Italy's hopes of more flexibility on EU spending rules run into stiff opposition at the first ECOFIN summit of its five-month EU presidency. Joanna Partridge reports on whether a new faultline is appearing in the bloc's political relationships.
▲ Hide Transcript
▶ View Transcript
The euro zone's on the long road to recovery.
Even Europe's biggest economy, Germany, could be losing momentum.
Exports and imports dropped much more than expected in May.
While neighbouring France's economy only grew 0.2% in the second quarter.
Euro zone finance ministers meeting in Brussels discussed how to foster growth while sticking to EU budget rules.
Italy is taking over the rotating six month EU presidency.
Pier Carlo Padoan is its Finance Minister.
SOUNDBITE: ITALIAN FINANCE MINISTER PIER CARLO PADOAN SAYING (English):
"We are delivering our structural reforms in Italy and my purpose as chair of the European Union Presidency for this semester is to help all countries to find incentives and pressure to reform."
But reform is a divisive subject in the bloc.
Italy is leading a drive for more flexibility in how budget rules are applied - to encourage growth and investment.
After years of austerity, it now wants "incentives" to reform.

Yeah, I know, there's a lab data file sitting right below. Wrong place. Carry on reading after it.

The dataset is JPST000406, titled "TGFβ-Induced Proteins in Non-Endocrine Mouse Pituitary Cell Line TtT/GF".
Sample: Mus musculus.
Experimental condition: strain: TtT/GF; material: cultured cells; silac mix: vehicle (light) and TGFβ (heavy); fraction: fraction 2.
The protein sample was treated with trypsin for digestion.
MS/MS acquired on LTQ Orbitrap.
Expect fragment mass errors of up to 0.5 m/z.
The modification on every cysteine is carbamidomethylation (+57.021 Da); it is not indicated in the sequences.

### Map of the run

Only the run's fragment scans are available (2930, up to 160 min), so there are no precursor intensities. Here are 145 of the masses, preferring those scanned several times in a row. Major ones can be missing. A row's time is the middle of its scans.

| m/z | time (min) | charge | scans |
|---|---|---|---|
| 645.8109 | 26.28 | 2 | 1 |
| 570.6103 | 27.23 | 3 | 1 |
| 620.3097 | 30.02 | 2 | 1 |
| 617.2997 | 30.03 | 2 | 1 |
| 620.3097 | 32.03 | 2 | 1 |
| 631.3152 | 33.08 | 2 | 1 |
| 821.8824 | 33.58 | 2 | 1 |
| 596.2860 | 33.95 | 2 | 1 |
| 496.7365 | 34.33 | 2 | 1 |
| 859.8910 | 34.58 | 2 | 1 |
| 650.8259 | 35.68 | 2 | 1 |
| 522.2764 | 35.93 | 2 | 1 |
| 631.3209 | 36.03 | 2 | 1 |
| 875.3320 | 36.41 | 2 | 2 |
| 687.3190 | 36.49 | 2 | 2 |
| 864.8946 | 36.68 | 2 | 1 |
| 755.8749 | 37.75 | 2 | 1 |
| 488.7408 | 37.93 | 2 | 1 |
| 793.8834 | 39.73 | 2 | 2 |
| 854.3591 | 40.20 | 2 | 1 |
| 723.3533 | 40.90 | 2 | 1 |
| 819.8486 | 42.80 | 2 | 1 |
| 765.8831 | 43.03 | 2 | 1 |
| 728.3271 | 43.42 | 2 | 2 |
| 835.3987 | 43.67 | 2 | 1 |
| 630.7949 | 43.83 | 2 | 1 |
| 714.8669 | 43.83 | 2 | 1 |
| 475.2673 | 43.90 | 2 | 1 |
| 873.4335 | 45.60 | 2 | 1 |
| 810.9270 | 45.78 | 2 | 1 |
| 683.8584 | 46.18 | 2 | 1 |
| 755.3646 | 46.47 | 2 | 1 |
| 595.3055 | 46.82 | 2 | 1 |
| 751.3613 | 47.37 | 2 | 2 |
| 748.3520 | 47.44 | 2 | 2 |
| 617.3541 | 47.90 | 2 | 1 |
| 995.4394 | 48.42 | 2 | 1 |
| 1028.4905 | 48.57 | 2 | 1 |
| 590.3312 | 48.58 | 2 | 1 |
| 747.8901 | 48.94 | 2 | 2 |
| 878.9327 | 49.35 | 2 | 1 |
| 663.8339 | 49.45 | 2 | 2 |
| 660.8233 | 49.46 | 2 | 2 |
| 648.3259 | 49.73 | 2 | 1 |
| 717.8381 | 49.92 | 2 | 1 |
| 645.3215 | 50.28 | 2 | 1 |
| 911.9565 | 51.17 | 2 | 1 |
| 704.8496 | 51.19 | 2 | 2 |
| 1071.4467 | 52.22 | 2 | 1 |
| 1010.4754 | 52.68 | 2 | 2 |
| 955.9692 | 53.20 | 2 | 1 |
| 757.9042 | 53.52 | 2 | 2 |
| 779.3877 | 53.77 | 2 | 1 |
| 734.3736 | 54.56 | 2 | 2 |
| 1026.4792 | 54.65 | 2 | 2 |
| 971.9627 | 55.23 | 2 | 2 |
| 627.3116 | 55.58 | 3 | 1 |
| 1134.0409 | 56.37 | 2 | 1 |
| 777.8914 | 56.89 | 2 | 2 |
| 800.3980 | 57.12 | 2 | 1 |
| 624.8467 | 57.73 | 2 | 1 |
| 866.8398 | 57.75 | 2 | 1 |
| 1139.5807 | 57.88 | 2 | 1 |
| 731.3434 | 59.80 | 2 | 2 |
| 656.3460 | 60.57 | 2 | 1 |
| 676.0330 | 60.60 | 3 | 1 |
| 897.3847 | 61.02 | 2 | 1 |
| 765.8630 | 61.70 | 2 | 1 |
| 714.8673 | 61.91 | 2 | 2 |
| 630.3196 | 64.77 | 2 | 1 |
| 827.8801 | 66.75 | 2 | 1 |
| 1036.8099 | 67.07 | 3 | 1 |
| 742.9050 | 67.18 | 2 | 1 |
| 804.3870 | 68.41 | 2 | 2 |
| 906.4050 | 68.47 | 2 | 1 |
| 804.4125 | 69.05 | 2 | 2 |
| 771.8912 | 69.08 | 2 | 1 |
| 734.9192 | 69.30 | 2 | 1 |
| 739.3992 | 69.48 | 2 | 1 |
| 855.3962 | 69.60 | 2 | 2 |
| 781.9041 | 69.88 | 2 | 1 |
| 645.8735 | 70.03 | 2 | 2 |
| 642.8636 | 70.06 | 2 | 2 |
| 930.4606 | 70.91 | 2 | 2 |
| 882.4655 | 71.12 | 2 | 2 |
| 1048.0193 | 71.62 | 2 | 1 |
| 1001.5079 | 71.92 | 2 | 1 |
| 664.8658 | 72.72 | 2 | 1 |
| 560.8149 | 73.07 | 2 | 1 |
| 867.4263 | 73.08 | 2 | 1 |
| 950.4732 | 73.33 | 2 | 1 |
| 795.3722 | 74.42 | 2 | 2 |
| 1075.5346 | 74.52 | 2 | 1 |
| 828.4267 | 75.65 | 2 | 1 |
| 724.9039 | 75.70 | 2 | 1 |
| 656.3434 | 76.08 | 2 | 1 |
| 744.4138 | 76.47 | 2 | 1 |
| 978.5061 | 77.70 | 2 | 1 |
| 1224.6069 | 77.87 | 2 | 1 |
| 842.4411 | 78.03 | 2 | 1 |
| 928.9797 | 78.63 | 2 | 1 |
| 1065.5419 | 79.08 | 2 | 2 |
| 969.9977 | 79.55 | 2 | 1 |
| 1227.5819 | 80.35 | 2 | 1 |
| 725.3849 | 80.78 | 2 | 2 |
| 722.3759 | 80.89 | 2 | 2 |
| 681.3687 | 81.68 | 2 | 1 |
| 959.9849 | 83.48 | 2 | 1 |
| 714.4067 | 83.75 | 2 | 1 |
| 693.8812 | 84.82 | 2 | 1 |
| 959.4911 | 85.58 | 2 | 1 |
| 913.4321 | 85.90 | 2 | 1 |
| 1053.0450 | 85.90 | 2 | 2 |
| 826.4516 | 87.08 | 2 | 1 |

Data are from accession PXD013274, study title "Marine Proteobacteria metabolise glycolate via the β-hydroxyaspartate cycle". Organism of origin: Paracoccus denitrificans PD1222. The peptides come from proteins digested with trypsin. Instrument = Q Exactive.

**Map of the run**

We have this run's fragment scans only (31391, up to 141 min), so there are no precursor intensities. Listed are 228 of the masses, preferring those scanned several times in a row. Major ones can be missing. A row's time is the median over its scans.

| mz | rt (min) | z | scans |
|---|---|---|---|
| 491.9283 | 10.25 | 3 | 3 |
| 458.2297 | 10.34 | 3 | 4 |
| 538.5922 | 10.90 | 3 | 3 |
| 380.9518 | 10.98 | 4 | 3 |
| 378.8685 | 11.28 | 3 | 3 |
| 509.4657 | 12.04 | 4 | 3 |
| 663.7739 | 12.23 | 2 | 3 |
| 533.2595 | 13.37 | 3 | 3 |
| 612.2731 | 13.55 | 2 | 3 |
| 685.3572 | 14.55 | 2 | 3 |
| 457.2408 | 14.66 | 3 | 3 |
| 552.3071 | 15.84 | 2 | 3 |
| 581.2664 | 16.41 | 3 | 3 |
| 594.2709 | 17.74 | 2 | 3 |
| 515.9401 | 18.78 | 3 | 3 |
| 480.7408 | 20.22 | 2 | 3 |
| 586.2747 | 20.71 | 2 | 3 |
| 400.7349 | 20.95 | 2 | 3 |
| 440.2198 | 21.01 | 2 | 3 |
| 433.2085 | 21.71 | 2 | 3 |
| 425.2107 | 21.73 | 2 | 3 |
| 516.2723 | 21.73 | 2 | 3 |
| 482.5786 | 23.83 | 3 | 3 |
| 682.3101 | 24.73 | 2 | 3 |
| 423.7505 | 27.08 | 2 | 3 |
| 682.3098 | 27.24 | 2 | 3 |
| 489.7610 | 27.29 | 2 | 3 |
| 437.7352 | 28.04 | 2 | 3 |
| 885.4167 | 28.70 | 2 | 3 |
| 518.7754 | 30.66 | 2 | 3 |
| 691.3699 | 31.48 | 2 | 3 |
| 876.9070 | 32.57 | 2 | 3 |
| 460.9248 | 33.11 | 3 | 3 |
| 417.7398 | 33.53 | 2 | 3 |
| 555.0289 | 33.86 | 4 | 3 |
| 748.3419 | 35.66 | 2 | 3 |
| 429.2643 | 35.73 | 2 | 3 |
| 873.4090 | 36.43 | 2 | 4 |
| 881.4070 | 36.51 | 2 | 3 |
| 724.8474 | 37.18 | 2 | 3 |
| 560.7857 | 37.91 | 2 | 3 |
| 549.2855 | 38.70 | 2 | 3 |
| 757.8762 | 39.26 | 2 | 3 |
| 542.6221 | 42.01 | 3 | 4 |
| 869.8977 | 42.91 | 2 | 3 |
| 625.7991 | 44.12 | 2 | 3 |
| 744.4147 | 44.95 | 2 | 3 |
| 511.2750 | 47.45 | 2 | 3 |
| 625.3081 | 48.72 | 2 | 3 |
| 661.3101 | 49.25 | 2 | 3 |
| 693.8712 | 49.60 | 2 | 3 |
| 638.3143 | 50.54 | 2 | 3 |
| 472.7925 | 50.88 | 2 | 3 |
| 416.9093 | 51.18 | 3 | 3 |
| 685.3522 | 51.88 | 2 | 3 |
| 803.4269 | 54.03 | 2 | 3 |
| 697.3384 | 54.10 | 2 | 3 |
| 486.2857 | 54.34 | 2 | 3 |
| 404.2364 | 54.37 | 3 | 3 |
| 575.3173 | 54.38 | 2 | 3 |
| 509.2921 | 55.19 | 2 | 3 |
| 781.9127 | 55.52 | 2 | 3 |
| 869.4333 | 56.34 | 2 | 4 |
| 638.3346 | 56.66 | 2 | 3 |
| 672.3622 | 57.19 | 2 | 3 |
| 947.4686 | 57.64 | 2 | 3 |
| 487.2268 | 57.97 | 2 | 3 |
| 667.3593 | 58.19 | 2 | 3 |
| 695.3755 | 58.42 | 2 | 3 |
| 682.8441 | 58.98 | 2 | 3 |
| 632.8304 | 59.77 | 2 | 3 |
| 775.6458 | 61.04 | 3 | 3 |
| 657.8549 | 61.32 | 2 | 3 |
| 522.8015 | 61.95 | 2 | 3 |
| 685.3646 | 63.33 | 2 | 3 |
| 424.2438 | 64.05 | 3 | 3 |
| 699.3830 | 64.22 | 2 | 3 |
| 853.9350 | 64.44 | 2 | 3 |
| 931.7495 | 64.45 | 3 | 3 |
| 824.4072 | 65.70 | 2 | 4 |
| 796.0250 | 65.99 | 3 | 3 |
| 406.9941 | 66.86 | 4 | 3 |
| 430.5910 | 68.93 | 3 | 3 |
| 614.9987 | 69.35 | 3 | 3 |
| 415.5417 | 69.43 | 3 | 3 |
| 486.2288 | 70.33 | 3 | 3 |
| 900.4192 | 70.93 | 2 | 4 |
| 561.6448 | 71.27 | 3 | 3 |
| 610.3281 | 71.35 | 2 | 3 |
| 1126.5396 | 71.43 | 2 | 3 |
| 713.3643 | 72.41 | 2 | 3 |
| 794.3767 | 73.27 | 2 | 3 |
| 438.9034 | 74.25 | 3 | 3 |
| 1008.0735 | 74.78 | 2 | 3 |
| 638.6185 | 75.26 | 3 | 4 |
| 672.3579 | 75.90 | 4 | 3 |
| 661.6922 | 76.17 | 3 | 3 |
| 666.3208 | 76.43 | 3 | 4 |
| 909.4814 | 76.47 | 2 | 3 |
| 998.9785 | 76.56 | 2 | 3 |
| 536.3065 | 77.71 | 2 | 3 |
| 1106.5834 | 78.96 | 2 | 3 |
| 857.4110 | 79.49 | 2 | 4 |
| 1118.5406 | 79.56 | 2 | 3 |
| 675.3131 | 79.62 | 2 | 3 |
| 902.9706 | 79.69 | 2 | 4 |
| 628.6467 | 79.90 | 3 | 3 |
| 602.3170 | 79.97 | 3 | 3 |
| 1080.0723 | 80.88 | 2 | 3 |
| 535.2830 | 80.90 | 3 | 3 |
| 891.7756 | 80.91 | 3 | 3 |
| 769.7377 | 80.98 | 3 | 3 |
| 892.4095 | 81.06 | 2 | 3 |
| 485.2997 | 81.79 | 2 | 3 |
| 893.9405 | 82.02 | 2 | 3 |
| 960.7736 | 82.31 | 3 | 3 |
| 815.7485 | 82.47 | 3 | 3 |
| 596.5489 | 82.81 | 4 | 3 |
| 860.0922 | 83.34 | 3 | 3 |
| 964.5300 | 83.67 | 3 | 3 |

But Germany doesn't think they should avoid long-promised spending reforms.
Nor does the head of the euro zone finance ministers Jeroen Dijsselbloem.
SOUNDBITE: EUROGROUP CHAIRMAN AND DUTCH FINANCE MINISTER JEROEN DIJSSELBLOEM SAYING (English):
"If you look at unemployment figures, that will certainly tell you the story that competitiveness has to improve and economic growth has to pick up and lots of work needs to be done. Italy has been showing almost zero growth of productivity for many years and that has to improve for the economy to become stronger."
The battle lines are drawn between Italy and its allies who are in favour of more fiscal flexibility - and those who are calling for reform.
William de Vijlder from BNP Paribas says some room for manoeuvre is needed, while countries work to bring down their budget deficits.
SOUNDBITE: William de Vijlder, BNP Paribas Investment Partners, saying (English):
"The urgency is less overwhelming now than it was before, the second reason is that it would not be a good idea to adopt a very harsh policy now, running the risk of again creating doubts with consumers, corporates, on what the domestic economy is doing, because if you follow a very harsh fiscal policy, it is hitting the domestic demand, it is not hitting external demand, and pick up in domestic demand is important."
Italy also faces other challenges.
It has the second-highest debt in the euro zone, proportionate to national output, only behind Greece.
Rome's debt is also predicted to reach 135% of output at the end of the year.
Press CTRL+C (Windows), CMD+C (Mac), or long-press the URL below on your mobile device to copy the code